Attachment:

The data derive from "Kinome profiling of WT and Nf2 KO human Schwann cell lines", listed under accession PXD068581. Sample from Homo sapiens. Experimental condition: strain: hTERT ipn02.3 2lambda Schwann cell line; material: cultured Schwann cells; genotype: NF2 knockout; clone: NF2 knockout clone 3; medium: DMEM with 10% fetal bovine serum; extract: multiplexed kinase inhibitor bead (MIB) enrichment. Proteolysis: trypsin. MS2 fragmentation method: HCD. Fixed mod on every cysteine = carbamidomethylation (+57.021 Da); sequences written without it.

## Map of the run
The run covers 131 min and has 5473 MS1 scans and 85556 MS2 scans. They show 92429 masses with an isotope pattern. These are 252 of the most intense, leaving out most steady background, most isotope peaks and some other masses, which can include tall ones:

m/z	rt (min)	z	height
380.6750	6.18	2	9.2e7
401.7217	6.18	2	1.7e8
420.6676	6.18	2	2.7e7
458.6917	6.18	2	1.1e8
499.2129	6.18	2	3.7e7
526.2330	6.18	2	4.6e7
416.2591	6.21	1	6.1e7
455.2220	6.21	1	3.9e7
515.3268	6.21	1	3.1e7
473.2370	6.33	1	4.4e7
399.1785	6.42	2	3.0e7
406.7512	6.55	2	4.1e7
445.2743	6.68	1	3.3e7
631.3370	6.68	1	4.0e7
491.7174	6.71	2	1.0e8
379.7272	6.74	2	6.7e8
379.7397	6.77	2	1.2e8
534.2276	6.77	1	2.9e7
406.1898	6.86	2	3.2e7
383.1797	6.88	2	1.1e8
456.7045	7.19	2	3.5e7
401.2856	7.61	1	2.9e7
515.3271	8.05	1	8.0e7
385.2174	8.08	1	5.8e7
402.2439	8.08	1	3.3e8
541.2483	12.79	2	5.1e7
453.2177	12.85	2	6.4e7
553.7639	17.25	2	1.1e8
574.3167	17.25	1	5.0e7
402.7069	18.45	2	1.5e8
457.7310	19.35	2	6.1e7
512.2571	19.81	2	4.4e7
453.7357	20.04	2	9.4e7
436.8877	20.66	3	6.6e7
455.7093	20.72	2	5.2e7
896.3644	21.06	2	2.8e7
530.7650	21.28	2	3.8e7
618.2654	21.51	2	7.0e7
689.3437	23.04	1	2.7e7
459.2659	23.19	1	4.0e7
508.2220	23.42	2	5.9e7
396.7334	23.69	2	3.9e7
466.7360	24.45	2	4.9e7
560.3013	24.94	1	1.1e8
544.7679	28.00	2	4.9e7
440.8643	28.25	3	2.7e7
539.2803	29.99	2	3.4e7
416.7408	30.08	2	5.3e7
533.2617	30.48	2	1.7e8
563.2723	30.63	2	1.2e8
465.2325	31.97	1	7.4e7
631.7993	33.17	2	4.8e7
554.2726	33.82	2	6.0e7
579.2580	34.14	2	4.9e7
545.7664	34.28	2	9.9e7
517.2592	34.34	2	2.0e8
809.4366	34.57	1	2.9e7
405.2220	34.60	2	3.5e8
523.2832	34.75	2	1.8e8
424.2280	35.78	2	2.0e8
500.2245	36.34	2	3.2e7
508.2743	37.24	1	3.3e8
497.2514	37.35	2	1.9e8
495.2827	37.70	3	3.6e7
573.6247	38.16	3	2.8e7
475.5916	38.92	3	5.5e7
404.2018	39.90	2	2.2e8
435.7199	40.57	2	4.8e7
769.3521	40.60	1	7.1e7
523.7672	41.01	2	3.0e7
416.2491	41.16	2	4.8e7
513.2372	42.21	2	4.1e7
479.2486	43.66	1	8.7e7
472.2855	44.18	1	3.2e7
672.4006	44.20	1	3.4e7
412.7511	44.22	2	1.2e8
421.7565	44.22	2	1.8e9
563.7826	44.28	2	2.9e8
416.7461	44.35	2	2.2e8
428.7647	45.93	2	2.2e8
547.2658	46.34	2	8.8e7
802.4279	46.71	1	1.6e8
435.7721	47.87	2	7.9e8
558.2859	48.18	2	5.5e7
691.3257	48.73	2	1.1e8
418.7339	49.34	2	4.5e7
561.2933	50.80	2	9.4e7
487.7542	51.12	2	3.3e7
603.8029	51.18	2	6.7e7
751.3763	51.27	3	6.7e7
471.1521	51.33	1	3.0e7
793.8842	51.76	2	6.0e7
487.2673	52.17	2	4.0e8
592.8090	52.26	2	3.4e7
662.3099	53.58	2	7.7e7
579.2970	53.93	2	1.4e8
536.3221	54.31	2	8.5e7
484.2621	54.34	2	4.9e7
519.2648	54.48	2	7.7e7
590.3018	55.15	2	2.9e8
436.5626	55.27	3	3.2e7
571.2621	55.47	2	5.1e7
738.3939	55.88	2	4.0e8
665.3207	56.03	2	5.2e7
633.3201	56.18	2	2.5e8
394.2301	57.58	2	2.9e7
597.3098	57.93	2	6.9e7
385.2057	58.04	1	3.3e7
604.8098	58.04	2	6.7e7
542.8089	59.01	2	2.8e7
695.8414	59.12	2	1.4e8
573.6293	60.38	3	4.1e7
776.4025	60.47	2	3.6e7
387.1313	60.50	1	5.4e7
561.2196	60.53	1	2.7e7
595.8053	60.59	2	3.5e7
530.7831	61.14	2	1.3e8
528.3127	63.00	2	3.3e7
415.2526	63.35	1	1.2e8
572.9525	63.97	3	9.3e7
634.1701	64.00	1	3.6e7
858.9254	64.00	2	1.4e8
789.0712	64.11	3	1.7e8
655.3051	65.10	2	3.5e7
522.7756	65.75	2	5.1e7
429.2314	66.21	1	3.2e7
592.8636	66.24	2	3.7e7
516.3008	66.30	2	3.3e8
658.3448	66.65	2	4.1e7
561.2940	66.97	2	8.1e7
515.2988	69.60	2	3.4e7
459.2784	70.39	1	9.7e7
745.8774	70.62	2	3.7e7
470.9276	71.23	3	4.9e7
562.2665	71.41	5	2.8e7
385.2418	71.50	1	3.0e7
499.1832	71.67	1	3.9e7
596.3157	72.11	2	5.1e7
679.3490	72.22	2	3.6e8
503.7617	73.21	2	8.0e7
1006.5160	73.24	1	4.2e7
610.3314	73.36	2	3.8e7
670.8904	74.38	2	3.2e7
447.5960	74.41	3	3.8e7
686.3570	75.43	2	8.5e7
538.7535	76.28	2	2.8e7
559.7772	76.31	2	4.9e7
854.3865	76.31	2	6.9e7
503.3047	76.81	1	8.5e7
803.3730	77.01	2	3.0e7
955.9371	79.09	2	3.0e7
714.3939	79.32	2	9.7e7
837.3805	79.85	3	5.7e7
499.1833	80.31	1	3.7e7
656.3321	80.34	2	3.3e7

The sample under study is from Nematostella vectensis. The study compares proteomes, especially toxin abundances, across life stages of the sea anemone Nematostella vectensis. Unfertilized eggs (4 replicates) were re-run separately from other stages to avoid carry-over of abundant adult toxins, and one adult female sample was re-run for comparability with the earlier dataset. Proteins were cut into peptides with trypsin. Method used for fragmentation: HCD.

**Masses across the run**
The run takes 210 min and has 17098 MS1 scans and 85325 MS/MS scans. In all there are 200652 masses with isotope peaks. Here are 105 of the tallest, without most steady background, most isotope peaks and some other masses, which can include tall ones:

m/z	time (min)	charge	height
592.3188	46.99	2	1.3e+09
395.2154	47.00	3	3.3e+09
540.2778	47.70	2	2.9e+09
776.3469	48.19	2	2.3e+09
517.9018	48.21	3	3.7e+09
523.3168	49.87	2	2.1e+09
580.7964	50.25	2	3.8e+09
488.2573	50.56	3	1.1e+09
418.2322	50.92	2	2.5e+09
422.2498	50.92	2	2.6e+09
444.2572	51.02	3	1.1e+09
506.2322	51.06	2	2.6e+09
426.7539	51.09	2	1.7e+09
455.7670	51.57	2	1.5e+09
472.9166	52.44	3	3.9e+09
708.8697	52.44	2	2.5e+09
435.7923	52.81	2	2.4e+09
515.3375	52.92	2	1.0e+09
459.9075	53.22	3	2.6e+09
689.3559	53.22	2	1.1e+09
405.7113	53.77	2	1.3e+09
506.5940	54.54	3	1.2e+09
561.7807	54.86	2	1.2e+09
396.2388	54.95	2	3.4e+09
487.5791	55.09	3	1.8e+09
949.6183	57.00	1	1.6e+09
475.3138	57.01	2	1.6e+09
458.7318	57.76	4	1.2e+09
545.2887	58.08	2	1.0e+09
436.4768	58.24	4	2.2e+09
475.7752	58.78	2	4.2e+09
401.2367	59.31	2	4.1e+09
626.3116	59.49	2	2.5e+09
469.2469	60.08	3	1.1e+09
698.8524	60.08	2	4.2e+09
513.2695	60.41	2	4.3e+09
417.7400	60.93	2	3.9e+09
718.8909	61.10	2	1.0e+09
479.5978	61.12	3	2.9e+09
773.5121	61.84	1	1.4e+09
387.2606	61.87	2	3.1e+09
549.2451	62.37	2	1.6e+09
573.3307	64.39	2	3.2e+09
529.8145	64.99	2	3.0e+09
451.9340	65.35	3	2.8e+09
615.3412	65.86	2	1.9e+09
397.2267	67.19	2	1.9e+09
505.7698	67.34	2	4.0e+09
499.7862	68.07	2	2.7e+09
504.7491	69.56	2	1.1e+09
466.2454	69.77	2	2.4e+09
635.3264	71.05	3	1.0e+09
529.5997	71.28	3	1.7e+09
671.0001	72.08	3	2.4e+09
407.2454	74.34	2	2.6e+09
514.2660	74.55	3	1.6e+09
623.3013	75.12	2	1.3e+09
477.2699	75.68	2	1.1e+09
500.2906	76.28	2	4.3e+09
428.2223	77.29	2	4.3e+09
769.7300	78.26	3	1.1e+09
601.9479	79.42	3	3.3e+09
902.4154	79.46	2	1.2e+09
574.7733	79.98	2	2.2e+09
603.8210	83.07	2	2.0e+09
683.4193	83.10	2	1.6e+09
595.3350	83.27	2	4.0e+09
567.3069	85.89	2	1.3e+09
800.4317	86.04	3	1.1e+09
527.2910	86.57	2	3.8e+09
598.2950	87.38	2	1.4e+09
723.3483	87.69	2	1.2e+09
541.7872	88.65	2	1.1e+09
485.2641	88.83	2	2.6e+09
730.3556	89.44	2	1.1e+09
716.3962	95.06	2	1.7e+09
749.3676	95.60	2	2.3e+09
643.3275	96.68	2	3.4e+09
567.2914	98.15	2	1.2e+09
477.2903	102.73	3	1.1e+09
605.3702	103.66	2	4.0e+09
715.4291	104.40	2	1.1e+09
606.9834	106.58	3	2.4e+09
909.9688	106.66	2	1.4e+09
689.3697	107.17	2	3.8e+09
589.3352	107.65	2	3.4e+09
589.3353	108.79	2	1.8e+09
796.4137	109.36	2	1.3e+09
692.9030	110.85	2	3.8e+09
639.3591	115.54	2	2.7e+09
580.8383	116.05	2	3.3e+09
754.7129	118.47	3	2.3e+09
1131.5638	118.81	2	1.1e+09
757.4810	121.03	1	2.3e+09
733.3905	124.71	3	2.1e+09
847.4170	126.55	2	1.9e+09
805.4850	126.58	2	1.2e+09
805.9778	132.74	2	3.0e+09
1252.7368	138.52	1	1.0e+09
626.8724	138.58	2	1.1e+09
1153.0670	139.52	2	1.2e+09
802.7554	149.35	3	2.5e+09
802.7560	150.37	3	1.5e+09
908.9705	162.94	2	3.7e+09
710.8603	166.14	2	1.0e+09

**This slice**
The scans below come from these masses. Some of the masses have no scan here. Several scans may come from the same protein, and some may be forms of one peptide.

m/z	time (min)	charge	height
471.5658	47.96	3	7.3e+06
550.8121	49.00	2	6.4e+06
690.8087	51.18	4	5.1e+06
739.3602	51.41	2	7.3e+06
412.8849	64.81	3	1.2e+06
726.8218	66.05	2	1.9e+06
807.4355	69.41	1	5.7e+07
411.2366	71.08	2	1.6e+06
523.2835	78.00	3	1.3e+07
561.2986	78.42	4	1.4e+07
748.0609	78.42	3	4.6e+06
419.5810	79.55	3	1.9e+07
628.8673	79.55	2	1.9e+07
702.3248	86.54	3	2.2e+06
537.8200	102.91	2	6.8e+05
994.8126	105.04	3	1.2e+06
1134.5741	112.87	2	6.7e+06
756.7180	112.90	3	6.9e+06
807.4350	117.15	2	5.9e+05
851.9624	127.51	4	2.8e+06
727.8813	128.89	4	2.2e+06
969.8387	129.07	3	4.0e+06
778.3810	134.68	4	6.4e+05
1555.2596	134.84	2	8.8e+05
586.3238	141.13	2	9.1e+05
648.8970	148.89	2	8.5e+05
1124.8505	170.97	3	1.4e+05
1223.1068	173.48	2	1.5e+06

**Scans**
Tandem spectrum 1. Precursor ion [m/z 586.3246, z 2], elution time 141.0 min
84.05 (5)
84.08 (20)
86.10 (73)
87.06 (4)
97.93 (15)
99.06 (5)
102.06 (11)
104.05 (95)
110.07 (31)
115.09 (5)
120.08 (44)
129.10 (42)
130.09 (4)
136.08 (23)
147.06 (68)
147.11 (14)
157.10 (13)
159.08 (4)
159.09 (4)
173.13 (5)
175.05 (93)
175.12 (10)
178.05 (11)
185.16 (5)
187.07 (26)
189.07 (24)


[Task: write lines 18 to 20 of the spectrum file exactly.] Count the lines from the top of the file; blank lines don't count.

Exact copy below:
631.3370	6.68	1	4.0e7
491.7174	6.71	2	1.0e8
379.7272	6.74	2	6.7e8